By Paschal Norbert
DAR ES SALAAM, NOVEMBER 21, 2023 (CISA) – The Catholic Church in Tanzania is seeking information that could advance the cause of sainthood of the founding father and president of the nation, ‘Mwalimu’ Julius Kambarage Nyerere.
In a communique dated July 25, 2023, Most Rev Jude Thadaeus Ruwa’ichi, OFMCap, the archbishop of the Catholic Archdiocese of Dar es Salaam issued an edict informing the faithful in Tanzania to present information, including all writings and testimonies regarding the Servant of God Julius Nyerere.
“In informing our Ecclesial Community about this, we invite all the faithful to communicate to us directly or to send to the Tribunal of the Archdiocese of Dar es Salaam, any information – both favourable or unfavourable – regarding the life and heroic virtues of the Servant of God as a Catholic lay faithful and father of a family, as well as his reputation for holiness and intercessory power,” the archbishop said.
Archbishop Thaddeus also announced that he had constituted the Tribunal for the Diocesan Inquiry on the life, heroic virtues, and reputation of holiness and intercessory power of the Servant of God, upon the request of Bro. Reginald D. Cruz, MAfr, the postulator of the cause appointed by Archbishop Gervas John Mwasikwabhila Nyaisonga, president of the Tanzania Episcopal Conference (TEC) and petitioner of the Cause of Beatification and Canonization of the Servant of God Julius Kambarage Nyerere.
“We remind you that the word “writings” is not to be understood only of printed works, which have already been gathered, but also manuscripts, diaries, letters, and private writings that may reveal the spiritual life of the Servant of God. Those who want to keep the original can present a duly authenticated copy,” Archbishop Thadaeus directed.
The Servant of God Julius Kambarage Nyerere, a committed Catholic, family man and statesman, is regarded as a gentleman par excellence for his contribution to democracy, respect for human rights and peace in Tanzania and a Pan-Africanist.
Born in 1922 in Butiama, Tanganyika (now Tanzania) to a Zanaki chief. Nyerere was a convert to Catholicism and taught in several Catholic schools before joining politics. He was the first prime minister of independent Tanganyika in 1961 and later became the first president of the new state of Tanzania in 1964.
Nyerere was also the major force behind the formation of the Organization of African Unity (OAU; now the African Union) alongside 32 other African Heads of State and Government. He died in 1999 aged 77.
In 2005, the late Bishop Justin Samba of the Catholic Diocese of Musoma and TEC requested the Holy See to declare Nyerere a saint and providentially, in the same year on May 13, 2005, Pope Benedict XVI declared Julius Kambarage Nyerere a Servant of God, thus marking the first step of his canonization to sainthood.
Due to logistical and financial reasons that limited the diocese of Musoma from carrying out the process effectively, the bishop of Musoma requested TEC and the Archdiocese of Dar es Salaam to consider a shift from Musoma to Dar es Salaam so that the process would be easily accessible to witnesses who are dispersed all over the country and beyond.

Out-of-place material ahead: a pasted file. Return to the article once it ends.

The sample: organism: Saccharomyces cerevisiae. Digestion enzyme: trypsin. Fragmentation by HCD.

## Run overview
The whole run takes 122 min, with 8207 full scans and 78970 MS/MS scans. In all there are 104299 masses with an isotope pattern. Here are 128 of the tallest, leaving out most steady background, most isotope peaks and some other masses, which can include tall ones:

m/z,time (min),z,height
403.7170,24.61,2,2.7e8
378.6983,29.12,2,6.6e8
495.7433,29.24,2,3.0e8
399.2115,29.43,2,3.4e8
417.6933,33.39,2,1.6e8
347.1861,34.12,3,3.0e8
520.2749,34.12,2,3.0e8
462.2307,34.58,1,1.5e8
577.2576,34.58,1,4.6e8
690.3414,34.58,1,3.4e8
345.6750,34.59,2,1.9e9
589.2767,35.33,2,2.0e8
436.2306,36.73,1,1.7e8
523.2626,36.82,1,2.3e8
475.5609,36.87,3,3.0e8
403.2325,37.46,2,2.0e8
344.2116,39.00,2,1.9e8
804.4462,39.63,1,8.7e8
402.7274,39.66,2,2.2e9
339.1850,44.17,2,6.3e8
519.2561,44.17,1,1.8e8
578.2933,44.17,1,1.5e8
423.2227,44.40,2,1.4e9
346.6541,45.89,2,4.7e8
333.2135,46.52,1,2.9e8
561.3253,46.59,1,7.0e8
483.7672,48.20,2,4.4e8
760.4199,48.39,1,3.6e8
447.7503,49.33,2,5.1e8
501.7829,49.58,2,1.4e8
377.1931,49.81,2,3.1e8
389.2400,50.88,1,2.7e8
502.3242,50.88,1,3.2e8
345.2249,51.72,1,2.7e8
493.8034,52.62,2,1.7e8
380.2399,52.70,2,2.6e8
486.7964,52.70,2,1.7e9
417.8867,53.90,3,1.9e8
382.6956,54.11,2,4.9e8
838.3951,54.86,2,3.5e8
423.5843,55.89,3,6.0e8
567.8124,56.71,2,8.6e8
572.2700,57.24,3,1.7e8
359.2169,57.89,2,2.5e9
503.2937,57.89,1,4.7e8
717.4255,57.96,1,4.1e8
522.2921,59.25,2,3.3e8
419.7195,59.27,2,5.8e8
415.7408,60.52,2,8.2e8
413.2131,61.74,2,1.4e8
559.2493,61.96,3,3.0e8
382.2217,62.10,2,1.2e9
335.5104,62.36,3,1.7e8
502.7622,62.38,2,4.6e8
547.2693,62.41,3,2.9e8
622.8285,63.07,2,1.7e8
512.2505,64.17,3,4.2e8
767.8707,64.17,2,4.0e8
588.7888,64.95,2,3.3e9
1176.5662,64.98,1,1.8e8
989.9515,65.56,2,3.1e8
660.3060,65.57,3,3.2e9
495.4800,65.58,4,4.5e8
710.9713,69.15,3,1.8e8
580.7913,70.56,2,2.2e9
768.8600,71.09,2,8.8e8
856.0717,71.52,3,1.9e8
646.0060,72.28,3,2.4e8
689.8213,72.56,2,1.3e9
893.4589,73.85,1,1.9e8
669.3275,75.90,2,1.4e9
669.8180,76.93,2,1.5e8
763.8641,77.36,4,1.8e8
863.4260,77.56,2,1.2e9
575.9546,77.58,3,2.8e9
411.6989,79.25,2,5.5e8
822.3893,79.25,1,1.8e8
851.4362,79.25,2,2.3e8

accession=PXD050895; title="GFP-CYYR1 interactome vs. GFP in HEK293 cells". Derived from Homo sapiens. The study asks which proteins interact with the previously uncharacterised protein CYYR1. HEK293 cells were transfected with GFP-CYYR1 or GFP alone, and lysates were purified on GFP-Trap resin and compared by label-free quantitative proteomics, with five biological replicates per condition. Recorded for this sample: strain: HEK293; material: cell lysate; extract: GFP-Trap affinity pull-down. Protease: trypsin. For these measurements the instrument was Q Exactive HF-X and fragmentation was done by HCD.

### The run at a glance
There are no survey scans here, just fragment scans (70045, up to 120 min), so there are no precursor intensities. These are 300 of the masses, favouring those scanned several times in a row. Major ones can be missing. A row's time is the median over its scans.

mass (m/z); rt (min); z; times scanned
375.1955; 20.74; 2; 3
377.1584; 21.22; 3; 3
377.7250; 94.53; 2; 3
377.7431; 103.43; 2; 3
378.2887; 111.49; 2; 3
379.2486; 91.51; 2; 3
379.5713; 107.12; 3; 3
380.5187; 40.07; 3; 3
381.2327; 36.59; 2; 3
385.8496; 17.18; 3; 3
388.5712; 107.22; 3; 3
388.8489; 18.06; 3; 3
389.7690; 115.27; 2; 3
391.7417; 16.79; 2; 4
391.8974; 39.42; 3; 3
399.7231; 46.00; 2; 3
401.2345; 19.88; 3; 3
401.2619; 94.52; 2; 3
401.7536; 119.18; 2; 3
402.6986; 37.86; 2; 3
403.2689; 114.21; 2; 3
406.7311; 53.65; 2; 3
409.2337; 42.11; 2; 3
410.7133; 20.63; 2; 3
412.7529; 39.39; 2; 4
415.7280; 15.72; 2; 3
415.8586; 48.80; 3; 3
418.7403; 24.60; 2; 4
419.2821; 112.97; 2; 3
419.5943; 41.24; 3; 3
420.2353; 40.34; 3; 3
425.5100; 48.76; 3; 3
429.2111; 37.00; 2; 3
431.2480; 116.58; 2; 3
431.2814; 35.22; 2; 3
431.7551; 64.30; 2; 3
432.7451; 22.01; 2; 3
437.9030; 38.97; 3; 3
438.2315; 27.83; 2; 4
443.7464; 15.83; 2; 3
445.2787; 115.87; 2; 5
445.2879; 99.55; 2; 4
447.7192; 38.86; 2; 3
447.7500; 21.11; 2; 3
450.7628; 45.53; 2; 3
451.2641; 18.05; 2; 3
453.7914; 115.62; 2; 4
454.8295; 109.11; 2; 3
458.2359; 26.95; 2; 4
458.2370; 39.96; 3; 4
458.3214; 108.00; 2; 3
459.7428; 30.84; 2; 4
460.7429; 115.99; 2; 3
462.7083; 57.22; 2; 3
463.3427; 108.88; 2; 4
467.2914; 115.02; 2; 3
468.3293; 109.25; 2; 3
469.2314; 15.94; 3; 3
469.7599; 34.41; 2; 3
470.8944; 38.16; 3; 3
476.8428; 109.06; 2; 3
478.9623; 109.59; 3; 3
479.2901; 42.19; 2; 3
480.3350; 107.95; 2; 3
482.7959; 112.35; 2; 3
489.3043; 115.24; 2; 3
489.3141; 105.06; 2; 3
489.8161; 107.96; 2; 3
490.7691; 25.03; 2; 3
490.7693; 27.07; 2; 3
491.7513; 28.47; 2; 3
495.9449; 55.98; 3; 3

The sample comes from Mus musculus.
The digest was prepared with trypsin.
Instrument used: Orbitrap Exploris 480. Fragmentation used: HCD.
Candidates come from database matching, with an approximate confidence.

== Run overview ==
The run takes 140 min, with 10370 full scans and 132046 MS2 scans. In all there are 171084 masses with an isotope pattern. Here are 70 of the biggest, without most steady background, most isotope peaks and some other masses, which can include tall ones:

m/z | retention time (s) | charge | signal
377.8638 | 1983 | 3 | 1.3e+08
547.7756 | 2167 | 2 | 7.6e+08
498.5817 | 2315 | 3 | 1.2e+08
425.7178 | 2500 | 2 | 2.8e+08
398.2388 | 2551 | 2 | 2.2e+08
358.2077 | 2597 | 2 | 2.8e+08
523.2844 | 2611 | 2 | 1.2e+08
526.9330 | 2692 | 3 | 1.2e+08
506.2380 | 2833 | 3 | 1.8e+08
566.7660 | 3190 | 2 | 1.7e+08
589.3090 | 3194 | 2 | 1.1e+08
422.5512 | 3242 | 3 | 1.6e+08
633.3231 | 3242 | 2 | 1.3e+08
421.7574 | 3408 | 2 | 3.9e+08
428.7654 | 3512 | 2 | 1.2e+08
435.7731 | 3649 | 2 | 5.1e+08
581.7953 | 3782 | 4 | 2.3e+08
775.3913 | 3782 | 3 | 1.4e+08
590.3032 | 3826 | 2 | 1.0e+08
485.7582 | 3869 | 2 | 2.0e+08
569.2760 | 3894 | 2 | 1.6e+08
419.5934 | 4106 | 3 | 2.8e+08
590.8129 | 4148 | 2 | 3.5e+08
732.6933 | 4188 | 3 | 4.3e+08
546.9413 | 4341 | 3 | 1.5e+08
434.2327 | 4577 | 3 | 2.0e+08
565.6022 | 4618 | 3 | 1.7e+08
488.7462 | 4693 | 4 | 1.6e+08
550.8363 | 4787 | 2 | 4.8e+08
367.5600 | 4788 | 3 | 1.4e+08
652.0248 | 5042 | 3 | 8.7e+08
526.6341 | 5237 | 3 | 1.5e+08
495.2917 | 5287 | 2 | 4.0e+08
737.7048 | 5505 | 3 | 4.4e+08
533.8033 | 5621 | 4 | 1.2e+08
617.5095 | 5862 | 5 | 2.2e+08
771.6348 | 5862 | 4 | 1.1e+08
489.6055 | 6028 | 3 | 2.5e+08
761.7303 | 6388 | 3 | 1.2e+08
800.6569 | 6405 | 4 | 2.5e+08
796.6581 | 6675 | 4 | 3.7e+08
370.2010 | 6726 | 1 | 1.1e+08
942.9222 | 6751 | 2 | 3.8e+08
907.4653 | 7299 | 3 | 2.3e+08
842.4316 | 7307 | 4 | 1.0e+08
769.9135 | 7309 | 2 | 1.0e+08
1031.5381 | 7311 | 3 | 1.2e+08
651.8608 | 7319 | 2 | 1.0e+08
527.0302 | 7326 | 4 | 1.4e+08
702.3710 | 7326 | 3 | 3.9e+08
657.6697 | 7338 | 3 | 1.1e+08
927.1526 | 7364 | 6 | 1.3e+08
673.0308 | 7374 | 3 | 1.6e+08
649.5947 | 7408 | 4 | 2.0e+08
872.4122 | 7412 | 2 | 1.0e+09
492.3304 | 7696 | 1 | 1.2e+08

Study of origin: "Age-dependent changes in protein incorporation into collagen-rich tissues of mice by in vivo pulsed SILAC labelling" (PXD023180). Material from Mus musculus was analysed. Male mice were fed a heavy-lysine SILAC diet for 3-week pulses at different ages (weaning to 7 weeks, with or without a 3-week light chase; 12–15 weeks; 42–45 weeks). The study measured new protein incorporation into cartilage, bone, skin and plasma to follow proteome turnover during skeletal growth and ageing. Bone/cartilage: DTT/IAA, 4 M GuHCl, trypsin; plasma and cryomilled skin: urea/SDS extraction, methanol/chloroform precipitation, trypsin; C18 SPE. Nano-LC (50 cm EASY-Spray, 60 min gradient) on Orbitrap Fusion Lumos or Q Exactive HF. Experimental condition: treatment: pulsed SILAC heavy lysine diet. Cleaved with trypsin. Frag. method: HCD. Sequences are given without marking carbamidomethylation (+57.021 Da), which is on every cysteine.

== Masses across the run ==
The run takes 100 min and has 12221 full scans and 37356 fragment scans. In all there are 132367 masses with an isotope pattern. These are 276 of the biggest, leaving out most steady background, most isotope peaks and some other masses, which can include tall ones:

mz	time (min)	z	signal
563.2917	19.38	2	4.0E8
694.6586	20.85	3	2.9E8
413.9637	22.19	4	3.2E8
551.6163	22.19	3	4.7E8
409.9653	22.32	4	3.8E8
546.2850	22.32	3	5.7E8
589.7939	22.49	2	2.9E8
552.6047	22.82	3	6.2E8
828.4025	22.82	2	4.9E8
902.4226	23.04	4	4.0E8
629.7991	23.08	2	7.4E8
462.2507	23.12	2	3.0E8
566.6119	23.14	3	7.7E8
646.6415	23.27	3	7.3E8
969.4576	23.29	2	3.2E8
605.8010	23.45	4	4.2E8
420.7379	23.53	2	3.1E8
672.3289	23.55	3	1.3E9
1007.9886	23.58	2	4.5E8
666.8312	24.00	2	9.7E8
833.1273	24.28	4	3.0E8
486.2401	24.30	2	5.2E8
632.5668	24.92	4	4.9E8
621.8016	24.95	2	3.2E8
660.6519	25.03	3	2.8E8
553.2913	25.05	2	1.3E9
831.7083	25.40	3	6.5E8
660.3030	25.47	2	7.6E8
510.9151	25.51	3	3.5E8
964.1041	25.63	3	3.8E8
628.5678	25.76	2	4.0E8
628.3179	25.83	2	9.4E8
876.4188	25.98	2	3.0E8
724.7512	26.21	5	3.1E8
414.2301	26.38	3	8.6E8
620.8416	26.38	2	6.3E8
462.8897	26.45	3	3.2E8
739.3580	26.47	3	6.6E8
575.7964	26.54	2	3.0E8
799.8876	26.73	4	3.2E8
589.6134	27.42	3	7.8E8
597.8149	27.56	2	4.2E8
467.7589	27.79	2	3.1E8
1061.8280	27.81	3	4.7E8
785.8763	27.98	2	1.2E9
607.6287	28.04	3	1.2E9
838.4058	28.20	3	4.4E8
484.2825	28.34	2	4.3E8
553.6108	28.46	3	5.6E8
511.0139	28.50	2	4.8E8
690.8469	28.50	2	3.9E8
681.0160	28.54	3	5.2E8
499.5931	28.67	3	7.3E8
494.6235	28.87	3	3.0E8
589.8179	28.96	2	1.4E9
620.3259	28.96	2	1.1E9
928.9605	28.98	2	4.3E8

On May 2, 2014, the Congregation for the Causes of Saints issued a rescript that canonically permitted the competent forum for the Diocesan Inquiry on the Servant of God “Mwalimu” Julius Nyerere from the Diocese of Musoma to the Archdiocese of Dar es Salaam.
The dicastery also legitimized the change of the Petitioner of the cause from the diocese of Musoma to TEC and allowed the diocese to proceed with the rogatory process – seeking information, examining witnesses and ascertaining facts.
According to the Pontifical Gregorian University, Nyerere, a model of political holiness that is desired in the Church today, fought for human-centred development, democratized education and health care, and maintained a deep respect for human rights and peace in a dangerous and unstable part of the world.
“A committed Catholic, he regularly meditated on the Scriptures, attended daily mass, and even translated liturgical texts into popular Swahili, while actively engaged in interreligious cooperation and vigorously struggling for a more socially relevant Church,” the university said while inviting people to an international colloquium on the “Mwalimu” Julius Nyerere to be held on November 21.
“Critics raise issues on some of his miscalculations but admit that he led a life of integrity and simplicity, shunning the selfishness that marred much of local and global politics. Nyerere’s practical wisdom and prophetic witness offers a liberating critique and creativity not only to African church and society but also way beyond,” said the university on his saintliness.
If made a saint, Julius Kambarage Nyerere of Tanzania may be the first Pan-Africanist, president and politician to be beatified and canonized.